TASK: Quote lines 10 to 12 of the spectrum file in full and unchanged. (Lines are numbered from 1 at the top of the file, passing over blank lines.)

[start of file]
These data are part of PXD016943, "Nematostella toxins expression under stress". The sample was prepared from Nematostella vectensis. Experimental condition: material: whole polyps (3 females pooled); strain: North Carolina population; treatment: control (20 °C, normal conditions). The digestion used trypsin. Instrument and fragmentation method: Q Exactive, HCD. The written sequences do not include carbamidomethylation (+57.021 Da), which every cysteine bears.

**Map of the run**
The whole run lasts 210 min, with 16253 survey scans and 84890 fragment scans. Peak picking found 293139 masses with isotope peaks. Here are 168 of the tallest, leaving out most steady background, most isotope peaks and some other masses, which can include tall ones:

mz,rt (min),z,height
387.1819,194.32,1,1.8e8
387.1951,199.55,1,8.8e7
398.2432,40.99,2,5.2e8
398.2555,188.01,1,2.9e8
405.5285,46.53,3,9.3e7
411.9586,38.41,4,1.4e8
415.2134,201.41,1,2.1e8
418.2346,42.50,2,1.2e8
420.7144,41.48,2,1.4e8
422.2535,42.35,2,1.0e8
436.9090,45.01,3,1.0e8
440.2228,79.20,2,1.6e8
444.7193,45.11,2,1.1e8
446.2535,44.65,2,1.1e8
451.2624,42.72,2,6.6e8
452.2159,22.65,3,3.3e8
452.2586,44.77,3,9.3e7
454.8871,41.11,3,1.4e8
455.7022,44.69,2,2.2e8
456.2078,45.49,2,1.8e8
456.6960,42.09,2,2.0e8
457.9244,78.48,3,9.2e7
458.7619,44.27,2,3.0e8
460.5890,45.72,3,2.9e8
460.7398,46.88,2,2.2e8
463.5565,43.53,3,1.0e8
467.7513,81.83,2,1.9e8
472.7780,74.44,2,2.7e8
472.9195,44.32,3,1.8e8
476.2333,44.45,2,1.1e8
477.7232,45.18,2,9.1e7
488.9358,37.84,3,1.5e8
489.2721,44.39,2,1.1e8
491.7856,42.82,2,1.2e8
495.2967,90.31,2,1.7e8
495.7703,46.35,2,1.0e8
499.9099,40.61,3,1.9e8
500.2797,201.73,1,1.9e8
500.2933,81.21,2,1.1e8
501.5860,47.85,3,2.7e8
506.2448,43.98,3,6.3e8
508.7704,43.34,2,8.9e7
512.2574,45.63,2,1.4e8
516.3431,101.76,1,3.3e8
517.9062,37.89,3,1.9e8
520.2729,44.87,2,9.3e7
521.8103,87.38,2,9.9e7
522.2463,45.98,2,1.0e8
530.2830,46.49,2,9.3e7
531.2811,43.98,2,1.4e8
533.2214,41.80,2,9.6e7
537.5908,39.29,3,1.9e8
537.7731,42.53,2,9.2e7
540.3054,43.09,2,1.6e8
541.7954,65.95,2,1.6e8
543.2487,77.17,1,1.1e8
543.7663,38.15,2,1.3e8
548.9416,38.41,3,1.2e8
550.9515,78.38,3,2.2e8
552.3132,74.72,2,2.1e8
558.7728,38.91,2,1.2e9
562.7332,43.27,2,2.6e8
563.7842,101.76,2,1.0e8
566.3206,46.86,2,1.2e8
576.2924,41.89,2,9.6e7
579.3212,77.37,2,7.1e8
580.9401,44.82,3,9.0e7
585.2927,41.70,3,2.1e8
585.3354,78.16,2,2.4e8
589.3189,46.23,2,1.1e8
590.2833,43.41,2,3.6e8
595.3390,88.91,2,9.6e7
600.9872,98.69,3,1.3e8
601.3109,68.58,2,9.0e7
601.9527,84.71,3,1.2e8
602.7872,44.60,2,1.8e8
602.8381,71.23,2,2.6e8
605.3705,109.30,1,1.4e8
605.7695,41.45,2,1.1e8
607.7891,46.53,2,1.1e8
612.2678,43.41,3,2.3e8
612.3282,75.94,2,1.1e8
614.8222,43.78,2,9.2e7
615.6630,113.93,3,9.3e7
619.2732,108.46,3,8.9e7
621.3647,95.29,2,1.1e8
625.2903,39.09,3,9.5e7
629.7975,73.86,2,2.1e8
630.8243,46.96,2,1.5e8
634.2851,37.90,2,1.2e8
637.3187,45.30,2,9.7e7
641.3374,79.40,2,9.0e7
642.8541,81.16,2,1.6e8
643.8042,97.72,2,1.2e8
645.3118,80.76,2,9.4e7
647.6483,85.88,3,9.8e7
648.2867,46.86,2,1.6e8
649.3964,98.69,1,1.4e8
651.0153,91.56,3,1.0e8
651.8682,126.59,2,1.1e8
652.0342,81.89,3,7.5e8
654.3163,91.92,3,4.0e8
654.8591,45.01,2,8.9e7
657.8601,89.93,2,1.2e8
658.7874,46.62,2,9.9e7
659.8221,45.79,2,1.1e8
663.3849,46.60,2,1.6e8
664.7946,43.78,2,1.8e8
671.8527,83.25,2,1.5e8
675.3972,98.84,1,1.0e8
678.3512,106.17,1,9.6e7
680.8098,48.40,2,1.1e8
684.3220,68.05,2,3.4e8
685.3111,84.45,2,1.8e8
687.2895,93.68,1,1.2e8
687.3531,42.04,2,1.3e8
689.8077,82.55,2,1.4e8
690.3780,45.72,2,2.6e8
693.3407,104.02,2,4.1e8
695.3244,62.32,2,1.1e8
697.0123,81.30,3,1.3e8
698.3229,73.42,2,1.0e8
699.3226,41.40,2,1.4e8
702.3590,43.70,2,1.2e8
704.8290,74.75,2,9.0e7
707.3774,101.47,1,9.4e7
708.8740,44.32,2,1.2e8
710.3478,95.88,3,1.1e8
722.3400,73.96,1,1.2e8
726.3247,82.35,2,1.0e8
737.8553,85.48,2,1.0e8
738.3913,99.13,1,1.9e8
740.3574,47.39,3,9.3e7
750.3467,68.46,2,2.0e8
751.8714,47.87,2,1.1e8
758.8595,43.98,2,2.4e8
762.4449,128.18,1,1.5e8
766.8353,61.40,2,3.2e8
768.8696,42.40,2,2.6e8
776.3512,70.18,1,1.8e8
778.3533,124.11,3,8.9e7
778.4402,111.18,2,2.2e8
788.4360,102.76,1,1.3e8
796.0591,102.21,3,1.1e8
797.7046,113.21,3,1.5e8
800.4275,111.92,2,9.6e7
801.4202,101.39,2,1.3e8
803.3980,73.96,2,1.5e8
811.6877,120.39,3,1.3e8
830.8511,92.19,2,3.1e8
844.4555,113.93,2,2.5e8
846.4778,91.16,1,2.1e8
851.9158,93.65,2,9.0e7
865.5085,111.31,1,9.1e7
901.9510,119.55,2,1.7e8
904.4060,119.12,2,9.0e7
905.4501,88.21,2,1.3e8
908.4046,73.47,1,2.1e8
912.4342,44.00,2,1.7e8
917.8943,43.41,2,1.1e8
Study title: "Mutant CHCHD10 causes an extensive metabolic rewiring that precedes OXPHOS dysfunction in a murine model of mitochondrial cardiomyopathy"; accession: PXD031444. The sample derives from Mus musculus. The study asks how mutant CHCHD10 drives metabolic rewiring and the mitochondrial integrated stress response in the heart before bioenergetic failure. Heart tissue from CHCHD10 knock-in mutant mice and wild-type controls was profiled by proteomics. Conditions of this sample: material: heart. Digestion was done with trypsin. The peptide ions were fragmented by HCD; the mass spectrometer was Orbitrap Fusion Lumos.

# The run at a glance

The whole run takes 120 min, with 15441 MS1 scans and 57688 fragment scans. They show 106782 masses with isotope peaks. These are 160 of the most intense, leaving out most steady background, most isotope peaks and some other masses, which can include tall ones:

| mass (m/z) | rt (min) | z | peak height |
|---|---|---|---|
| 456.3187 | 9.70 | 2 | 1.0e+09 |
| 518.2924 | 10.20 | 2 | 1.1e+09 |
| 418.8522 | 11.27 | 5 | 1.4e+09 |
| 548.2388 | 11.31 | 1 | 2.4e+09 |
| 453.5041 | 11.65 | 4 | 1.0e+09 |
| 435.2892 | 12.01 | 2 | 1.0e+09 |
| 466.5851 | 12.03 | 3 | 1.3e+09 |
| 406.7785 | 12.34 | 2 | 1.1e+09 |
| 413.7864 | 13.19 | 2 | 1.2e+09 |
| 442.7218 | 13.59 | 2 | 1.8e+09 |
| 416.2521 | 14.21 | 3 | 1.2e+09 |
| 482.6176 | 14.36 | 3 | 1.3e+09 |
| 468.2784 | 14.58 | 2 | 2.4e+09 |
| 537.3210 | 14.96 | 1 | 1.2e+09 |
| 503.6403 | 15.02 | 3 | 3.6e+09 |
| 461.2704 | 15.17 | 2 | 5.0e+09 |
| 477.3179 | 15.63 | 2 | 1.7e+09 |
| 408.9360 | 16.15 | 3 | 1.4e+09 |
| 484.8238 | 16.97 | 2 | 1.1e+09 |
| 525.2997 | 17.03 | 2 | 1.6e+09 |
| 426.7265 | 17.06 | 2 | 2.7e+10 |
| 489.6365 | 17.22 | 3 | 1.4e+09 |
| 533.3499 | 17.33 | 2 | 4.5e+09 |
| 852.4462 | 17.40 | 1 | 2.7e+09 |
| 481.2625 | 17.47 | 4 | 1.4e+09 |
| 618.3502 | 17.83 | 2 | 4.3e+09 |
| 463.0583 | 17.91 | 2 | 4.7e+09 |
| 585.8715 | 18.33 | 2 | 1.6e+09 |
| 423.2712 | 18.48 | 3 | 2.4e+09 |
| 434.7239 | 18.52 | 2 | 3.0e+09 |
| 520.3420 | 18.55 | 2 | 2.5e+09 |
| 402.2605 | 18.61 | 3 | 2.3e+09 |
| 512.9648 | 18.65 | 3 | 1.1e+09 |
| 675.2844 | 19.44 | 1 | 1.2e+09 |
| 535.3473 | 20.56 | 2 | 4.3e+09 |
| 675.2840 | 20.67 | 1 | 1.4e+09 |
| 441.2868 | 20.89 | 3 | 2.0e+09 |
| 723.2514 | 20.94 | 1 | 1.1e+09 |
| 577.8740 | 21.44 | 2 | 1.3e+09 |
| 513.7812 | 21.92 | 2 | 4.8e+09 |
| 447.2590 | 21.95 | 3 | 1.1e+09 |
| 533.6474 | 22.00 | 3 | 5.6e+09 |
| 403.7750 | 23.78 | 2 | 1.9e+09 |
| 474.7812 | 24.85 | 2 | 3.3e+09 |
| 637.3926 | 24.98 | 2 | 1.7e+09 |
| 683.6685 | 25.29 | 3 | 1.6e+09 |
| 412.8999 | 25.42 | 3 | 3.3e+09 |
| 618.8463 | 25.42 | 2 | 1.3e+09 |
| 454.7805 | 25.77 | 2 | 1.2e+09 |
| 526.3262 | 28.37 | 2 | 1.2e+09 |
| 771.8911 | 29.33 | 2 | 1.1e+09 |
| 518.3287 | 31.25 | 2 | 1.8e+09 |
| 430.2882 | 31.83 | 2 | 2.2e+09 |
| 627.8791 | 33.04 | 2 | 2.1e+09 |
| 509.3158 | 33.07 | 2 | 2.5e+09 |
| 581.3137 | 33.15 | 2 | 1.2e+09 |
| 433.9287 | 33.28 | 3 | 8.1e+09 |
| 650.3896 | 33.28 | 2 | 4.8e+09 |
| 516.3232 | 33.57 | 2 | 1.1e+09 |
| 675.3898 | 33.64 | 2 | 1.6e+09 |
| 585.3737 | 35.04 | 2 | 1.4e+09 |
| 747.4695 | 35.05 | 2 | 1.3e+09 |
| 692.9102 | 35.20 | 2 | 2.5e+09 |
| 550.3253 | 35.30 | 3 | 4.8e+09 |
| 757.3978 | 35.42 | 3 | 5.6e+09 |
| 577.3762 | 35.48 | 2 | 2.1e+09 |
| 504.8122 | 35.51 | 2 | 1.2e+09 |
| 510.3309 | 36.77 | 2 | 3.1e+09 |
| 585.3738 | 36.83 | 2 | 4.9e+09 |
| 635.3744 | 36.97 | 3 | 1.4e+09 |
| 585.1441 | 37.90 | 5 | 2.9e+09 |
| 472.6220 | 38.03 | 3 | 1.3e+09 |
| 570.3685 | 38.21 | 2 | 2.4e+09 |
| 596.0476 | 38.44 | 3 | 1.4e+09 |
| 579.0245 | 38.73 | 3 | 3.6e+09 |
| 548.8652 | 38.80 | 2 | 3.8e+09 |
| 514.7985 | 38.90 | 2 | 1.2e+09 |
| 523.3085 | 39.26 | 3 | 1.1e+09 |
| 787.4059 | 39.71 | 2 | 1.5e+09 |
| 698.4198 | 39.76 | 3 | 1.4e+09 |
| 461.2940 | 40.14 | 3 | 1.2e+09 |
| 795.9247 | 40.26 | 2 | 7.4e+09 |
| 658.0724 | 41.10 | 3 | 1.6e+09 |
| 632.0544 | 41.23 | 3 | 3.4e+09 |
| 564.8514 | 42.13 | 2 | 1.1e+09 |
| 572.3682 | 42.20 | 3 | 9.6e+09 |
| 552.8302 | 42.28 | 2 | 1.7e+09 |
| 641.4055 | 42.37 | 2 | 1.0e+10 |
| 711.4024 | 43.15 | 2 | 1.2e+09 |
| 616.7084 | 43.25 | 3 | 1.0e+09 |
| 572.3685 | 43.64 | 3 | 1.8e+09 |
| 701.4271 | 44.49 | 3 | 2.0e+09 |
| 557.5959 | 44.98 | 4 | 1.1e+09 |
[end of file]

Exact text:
411.9586,38.41,4,1.4e8
415.2134,201.41,1,2.1e8
418.2346,42.50,2,1.2e8